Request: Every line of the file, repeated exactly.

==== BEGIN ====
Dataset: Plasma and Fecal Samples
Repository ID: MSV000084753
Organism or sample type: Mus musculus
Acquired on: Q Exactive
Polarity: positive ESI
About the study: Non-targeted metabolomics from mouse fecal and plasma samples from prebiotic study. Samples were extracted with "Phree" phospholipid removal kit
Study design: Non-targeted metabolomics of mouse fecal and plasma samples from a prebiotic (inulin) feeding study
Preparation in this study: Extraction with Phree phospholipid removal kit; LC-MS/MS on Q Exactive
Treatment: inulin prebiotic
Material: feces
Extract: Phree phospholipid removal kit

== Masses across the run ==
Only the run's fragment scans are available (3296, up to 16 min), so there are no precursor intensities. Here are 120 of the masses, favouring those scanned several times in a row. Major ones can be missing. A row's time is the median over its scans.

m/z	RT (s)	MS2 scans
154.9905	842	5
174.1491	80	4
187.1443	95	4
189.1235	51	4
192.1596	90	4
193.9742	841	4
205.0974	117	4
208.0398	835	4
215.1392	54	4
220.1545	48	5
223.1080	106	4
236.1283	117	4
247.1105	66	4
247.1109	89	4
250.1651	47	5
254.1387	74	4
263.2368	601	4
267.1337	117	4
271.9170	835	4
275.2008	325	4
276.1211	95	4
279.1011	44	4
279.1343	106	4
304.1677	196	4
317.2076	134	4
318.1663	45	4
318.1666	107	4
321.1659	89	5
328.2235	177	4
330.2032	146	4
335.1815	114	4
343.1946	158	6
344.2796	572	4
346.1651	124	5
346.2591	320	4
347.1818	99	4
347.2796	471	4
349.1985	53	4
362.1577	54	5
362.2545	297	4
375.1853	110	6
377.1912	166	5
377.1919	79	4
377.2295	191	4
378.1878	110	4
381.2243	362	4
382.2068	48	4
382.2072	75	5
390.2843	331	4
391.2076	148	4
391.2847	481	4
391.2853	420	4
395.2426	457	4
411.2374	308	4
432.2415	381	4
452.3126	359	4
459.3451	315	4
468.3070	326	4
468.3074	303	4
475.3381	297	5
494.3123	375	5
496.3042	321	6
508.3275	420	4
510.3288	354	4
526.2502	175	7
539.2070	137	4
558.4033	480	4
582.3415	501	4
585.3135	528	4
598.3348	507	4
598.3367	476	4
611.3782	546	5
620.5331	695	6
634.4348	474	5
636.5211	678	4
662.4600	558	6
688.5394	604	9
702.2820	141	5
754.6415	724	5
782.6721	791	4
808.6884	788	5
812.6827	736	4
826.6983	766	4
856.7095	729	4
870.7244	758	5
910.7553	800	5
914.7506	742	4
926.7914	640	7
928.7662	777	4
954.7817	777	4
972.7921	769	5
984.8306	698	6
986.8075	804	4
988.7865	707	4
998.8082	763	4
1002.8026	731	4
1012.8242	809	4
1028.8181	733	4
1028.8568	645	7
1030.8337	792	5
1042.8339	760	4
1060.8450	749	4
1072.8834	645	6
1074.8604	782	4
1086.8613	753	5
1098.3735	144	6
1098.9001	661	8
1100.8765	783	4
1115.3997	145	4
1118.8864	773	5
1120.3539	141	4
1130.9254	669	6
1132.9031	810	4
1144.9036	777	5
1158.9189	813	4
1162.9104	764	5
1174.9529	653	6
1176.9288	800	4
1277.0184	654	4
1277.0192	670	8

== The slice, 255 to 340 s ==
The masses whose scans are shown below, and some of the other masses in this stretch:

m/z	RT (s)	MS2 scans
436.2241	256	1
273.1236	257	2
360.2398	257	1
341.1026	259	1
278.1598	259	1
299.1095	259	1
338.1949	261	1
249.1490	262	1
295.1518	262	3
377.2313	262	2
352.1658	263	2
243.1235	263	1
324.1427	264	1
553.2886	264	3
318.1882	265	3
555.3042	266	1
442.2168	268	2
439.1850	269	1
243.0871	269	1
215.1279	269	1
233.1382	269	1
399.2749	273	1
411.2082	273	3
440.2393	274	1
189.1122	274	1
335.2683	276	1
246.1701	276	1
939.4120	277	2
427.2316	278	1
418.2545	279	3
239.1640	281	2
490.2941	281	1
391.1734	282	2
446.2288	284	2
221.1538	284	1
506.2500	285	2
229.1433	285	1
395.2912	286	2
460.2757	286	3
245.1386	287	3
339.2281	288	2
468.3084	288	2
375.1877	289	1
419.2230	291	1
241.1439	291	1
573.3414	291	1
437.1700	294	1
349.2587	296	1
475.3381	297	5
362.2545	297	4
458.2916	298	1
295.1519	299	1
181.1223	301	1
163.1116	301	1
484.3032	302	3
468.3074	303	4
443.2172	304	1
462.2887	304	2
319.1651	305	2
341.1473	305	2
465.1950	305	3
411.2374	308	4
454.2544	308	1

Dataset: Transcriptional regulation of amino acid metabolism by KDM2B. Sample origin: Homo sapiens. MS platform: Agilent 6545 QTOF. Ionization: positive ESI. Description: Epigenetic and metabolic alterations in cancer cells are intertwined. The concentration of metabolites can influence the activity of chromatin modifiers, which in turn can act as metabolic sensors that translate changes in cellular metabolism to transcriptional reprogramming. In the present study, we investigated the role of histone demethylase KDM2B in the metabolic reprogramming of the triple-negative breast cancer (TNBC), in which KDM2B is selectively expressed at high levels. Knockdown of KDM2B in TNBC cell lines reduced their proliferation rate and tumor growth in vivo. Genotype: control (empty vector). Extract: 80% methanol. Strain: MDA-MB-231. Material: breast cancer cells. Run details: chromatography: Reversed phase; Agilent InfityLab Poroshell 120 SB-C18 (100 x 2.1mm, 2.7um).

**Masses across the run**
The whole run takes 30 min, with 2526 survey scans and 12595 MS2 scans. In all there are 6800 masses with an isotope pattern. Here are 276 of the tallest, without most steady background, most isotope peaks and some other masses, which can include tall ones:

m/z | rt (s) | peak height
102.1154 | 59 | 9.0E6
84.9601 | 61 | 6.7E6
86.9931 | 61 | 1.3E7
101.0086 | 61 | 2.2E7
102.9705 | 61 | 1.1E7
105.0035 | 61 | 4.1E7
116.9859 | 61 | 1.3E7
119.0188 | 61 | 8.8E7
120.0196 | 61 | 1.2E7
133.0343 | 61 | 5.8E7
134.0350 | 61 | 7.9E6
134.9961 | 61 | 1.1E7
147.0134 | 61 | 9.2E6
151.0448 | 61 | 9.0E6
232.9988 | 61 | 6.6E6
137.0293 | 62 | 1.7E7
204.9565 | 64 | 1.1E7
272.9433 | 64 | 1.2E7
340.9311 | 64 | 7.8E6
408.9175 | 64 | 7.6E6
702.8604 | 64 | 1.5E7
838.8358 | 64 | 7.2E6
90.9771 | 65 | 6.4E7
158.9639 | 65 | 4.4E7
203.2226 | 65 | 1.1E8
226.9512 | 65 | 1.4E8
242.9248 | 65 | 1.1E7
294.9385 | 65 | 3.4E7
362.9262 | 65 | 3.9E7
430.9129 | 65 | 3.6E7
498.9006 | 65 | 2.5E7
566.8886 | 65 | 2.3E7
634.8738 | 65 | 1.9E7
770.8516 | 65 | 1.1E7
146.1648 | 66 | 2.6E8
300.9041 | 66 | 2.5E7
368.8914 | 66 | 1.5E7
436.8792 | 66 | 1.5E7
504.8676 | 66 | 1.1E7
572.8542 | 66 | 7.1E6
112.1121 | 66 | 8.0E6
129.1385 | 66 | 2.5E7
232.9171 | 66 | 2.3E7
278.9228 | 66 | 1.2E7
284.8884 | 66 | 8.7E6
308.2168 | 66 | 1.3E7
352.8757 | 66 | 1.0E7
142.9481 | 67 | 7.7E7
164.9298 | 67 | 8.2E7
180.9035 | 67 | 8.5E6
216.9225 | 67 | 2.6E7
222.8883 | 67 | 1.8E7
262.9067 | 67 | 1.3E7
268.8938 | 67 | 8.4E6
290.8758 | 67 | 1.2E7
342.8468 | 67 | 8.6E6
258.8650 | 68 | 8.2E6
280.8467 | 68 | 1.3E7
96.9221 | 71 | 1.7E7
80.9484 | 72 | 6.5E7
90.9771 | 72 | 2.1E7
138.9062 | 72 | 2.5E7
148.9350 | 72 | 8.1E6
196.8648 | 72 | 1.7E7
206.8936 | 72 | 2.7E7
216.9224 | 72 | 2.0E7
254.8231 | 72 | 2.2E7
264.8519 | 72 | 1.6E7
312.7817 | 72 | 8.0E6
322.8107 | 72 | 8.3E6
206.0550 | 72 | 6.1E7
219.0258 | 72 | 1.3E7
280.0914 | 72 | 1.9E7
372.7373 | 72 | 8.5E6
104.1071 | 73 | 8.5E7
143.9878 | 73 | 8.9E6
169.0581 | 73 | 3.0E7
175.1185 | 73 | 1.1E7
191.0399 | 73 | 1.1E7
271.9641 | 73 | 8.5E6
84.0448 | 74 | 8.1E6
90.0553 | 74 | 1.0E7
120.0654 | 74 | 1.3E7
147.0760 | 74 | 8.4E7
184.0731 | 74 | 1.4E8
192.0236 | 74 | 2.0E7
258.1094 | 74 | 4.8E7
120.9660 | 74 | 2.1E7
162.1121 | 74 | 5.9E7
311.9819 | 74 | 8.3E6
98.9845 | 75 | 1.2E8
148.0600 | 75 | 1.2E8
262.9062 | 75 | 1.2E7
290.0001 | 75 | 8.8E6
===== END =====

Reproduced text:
Dataset: Plasma and Fecal Samples
Repository ID: MSV000084753
Organism or sample type: Mus musculus
Acquired on: Q Exactive
Polarity: positive ESI
About the study: Non-targeted metabolomics from mouse fecal and plasma samples from prebiotic study. Samples were extracted with "Phree" phospholipid removal kit
Study design: Non-targeted metabolomics of mouse fecal and plasma samples from a prebiotic (inulin) feeding study
Preparation in this study: Extraction with Phree phospholipid removal kit; LC-MS/MS on Q Exactive
Treatment: inulin prebiotic
Material: feces
Extract: Phree phospholipid removal kit

== Masses across the run ==
Only the run's fragment scans are available (3296, up to 16 min), so there are no precursor intensities. Here are 120 of the masses, favouring those scanned several times in a row. Major ones can be missing. A row's time is the median over its scans.

m/z	RT (s)	MS2 scans
154.9905	842	5
174.1491	80	4
187.1443	95	4
189.1235	51	4
192.1596	90	4
193.9742	841	4
205.0974	117	4
208.0398	835	4
215.1392	54	4
220.1545	48	5
223.1080	106	4
236.1283	117	4
247.1105	66	4
247.1109	89	4
250.1651	47	5
254.1387	74	4
263.2368	601	4
267.1337	117	4
271.9170	835	4
275.2008	325	4
276.1211	95	4
279.1011	44	4
279.1343	106	4
304.1677	196	4
317.2076	134	4
318.1663	45	4
318.1666	107	4
321.1659	89	5
328.2235	177	4
330.2032	146	4
335.1815	114	4
343.1946	158	6
344.2796	572	4
346.1651	124	5
346.2591	320	4
347.1818	99	4
347.2796	471	4
349.1985	53	4
362.1577	54	5
362.2545	297	4
375.1853	110	6
377.1912	166	5
377.1919	79	4
377.2295	191	4
378.1878	110	4
381.2243	362	4
382.2068	48	4
382.2072	75	5
390.2843	331	4
391.2076	148	4
391.2847	481	4
391.2853	420	4
395.2426	457	4
411.2374	308	4
432.2415	381	4
452.3126	359	4
459.3451	315	4
468.3070	326	4
468.3074	303	4
475.3381	297	5
494.3123	375	5
496.3042	321	6
508.3275	420	4
510.3288	354	4
526.2502	175	7
539.2070	137	4
558.4033	480	4
582.3415	501	4
585.3135	528	4
598.3348	507	4
598.3367	476	4
611.3782	546	5
620.5331	695	6
634.4348	474	5
636.5211	678	4
662.4600	558	6
688.5394	604	9
702.2820	141	5
754.6415	724	5
782.6721	791	4
808.6884	788	5
812.6827	736	4
826.6983	766	4
856.7095	729	4
870.7244	758	5
910.7553	800	5
914.7506	742	4
926.7914	640	7
928.7662	777	4
954.7817	777	4
972.7921	769	5
984.8306	698	6
986.8075	804	4
988.7865	707	4
998.8082	763	4
1002.8026	731	4
1012.8242	809	4
1028.8181	733	4
1028.8568	645	7
1030.8337	792	5
1042.8339	760	4
1060.8450	749	4
1072.8834	645	6
1074.8604	782	4
1086.8613	753	5
1098.3735	144	6
1098.9001	661	8
1100.8765	783	4
1115.3997	145	4
1118.8864	773	5
1120.3539	141	4
1130.9254	669	6
1132.9031	810	4
1144.9036	777	5
1158.9189	813	4
1162.9104	764	5
1174.9529	653	6
1176.9288	800	4
1277.0184	654	4
1277.0192	670	8

== The slice, 255 to 340 s ==
The masses whose scans are shown below, and some of the other masses in this stretch:

m/z	RT (s)	MS2 scans
436.2241	256	1
273.1236	257	2
360.2398	257	1
341.1026	259	1
278.1598	259	1
299.1095	259	1
338.1949	261	1
249.1490	262	1
295.1518	262	3
377.2313	262	2
352.1658	263	2
243.1235	263	1
324.1427	264	1
553.2886	264	3
318.1882	265	3
555.3042	266	1
442.2168	268	2
439.1850	269	1
243.0871	269	1
215.1279	269	1
233.1382	269	1
399.2749	273	1
411.2082	273	3
440.2393	274	1
189.1122	274	1
335.2683	276	1
246.1701	276	1
939.4120	277	2
427.2316	278	1
418.2545	279	3
239.1640	281	2
490.2941	281	1
391.1734	282	2
446.2288	284	2
221.1538	284	1
506.2500	285	2
229.1433	285	1
395.2912	286	2
460.2757	286	3
245.1386	287	3
339.2281	288	2
468.3084	288	2
375.1877	289	1
419.2230	291	1
241.1439	291	1
573.3414	291	1
437.1700	294	1
349.2587	296	1
475.3381	297	5
362.2545	297	4
458.2916	298	1
295.1519	299	1
181.1223	301	1
163.1116	301	1
484.3032	302	3
468.3074	303	4
443.2172	304	1
462.2887	304	2
319.1651	305	2
341.1473	305	2
465.1950	305	3
411.2374	308	4
454.2544	308	1

Dataset: Transcriptional regulation of amino acid metabolism by KDM2B. Sample origin: Homo sapiens. MS platform: Agilent 6545 QTOF. Ionization: positive ESI. Description: Epigenetic and metabolic alterations in cancer cells are intertwined. The concentration of metabolites can influence the activity of chromatin modifiers, which in turn can act as metabolic sensors that translate changes in cellular metabolism to transcriptional reprogramming. In the present study, we investigated the role of histone demethylase KDM2B in the metabolic reprogramming of the triple-negative breast cancer (TNBC), in which KDM2B is selectively expressed at high levels. Knockdown of KDM2B in TNBC cell lines reduced their proliferation rate and tumor growth in vivo. Genotype: control (empty vector). Extract: 80% methanol. Strain: MDA-MB-231. Material: breast cancer cells. Run details: chromatography: Reversed phase; Agilent InfityLab Poroshell 120 SB-C18 (100 x 2.1mm, 2.7um).

**Masses across the run**
The whole run takes 30 min, with 2526 survey scans and 12595 MS2 scans. In all there are 6800 masses with an isotope pattern. Here are 276 of the tallest, without most steady background, most isotope peaks and some other masses, which can include tall ones:

m/z | rt (s) | peak height
102.1154 | 59 | 9.0E6
84.9601 | 61 | 6.7E6
86.9931 | 61 | 1.3E7
101.0086 | 61 | 2.2E7
102.9705 | 61 | 1.1E7
105.0035 | 61 | 4.1E7
116.9859 | 61 | 1.3E7
119.0188 | 61 | 8.8E7
120.0196 | 61 | 1.2E7
133.0343 | 61 | 5.8E7
134.0350 | 61 | 7.9E6
134.9961 | 61 | 1.1E7
147.0134 | 61 | 9.2E6
151.0448 | 61 | 9.0E6
232.9988 | 61 | 6.6E6
137.0293 | 62 | 1.7E7
204.9565 | 64 | 1.1E7
272.9433 | 64 | 1.2E7
340.9311 | 64 | 7.8E6
408.9175 | 64 | 7.6E6
702.8604 | 64 | 1.5E7
838.8358 | 64 | 7.2E6
90.9771 | 65 | 6.4E7
158.9639 | 65 | 4.4E7
203.2226 | 65 | 1.1E8
226.9512 | 65 | 1.4E8
242.9248 | 65 | 1.1E7
294.9385 | 65 | 3.4E7
362.9262 | 65 | 3.9E7
430.9129 | 65 | 3.6E7
498.9006 | 65 | 2.5E7
566.8886 | 65 | 2.3E7
634.8738 | 65 | 1.9E7
770.8516 | 65 | 1.1E7
146.1648 | 66 | 2.6E8
300.9041 | 66 | 2.5E7
368.8914 | 66 | 1.5E7
436.8792 | 66 | 1.5E7
504.8676 | 66 | 1.1E7
572.8542 | 66 | 7.1E6
112.1121 | 66 | 8.0E6
129.1385 | 66 | 2.5E7
232.9171 | 66 | 2.3E7
278.9228 | 66 | 1.2E7
284.8884 | 66 | 8.7E6
308.2168 | 66 | 1.3E7
352.8757 | 66 | 1.0E7
142.9481 | 67 | 7.7E7
164.9298 | 67 | 8.2E7
180.9035 | 67 | 8.5E6
216.9225 | 67 | 2.6E7
222.8883 | 67 | 1.8E7
262.9067 | 67 | 1.3E7
268.8938 | 67 | 8.4E6
290.8758 | 67 | 1.2E7
342.8468 | 67 | 8.6E6
258.8650 | 68 | 8.2E6
280.8467 | 68 | 1.3E7
96.9221 | 71 | 1.7E7
80.9484 | 72 | 6.5E7
90.9771 | 72 | 2.1E7
138.9062 | 72 | 2.5E7
148.9350 | 72 | 8.1E6
196.8648 | 72 | 1.7E7
206.8936 | 72 | 2.7E7
216.9224 | 72 | 2.0E7
254.8231 | 72 | 2.2E7
264.8519 | 72 | 1.6E7
312.7817 | 72 | 8.0E6
322.8107 | 72 | 8.3E6
206.0550 | 72 | 6.1E7
219.0258 | 72 | 1.3E7
280.0914 | 72 | 1.9E7
372.7373 | 72 | 8.5E6
104.1071 | 73 | 8.5E7
143.9878 | 73 | 8.9E6
169.0581 | 73 | 3.0E7
175.1185 | 73 | 1.1E7
191.0399 | 73 | 1.1E7
271.9641 | 73 | 8.5E6
84.0448 | 74 | 8.1E6
90.0553 | 74 | 1.0E7
120.0654 | 74 | 1.3E7
147.0760 | 74 | 8.4E7
184.0731 | 74 | 1.4E8
192.0236 | 74 | 2.0E7
258.1094 | 74 | 4.8E7
120.9660 | 74 | 2.1E7
162.1121 | 74 | 5.9E7
311.9819 | 74 | 8.3E6
98.9845 | 75 | 1.2E8
148.0600 | 75 | 1.2E8
262.9062 | 75 | 1.2E7
290.0001 | 75 | 8.8E6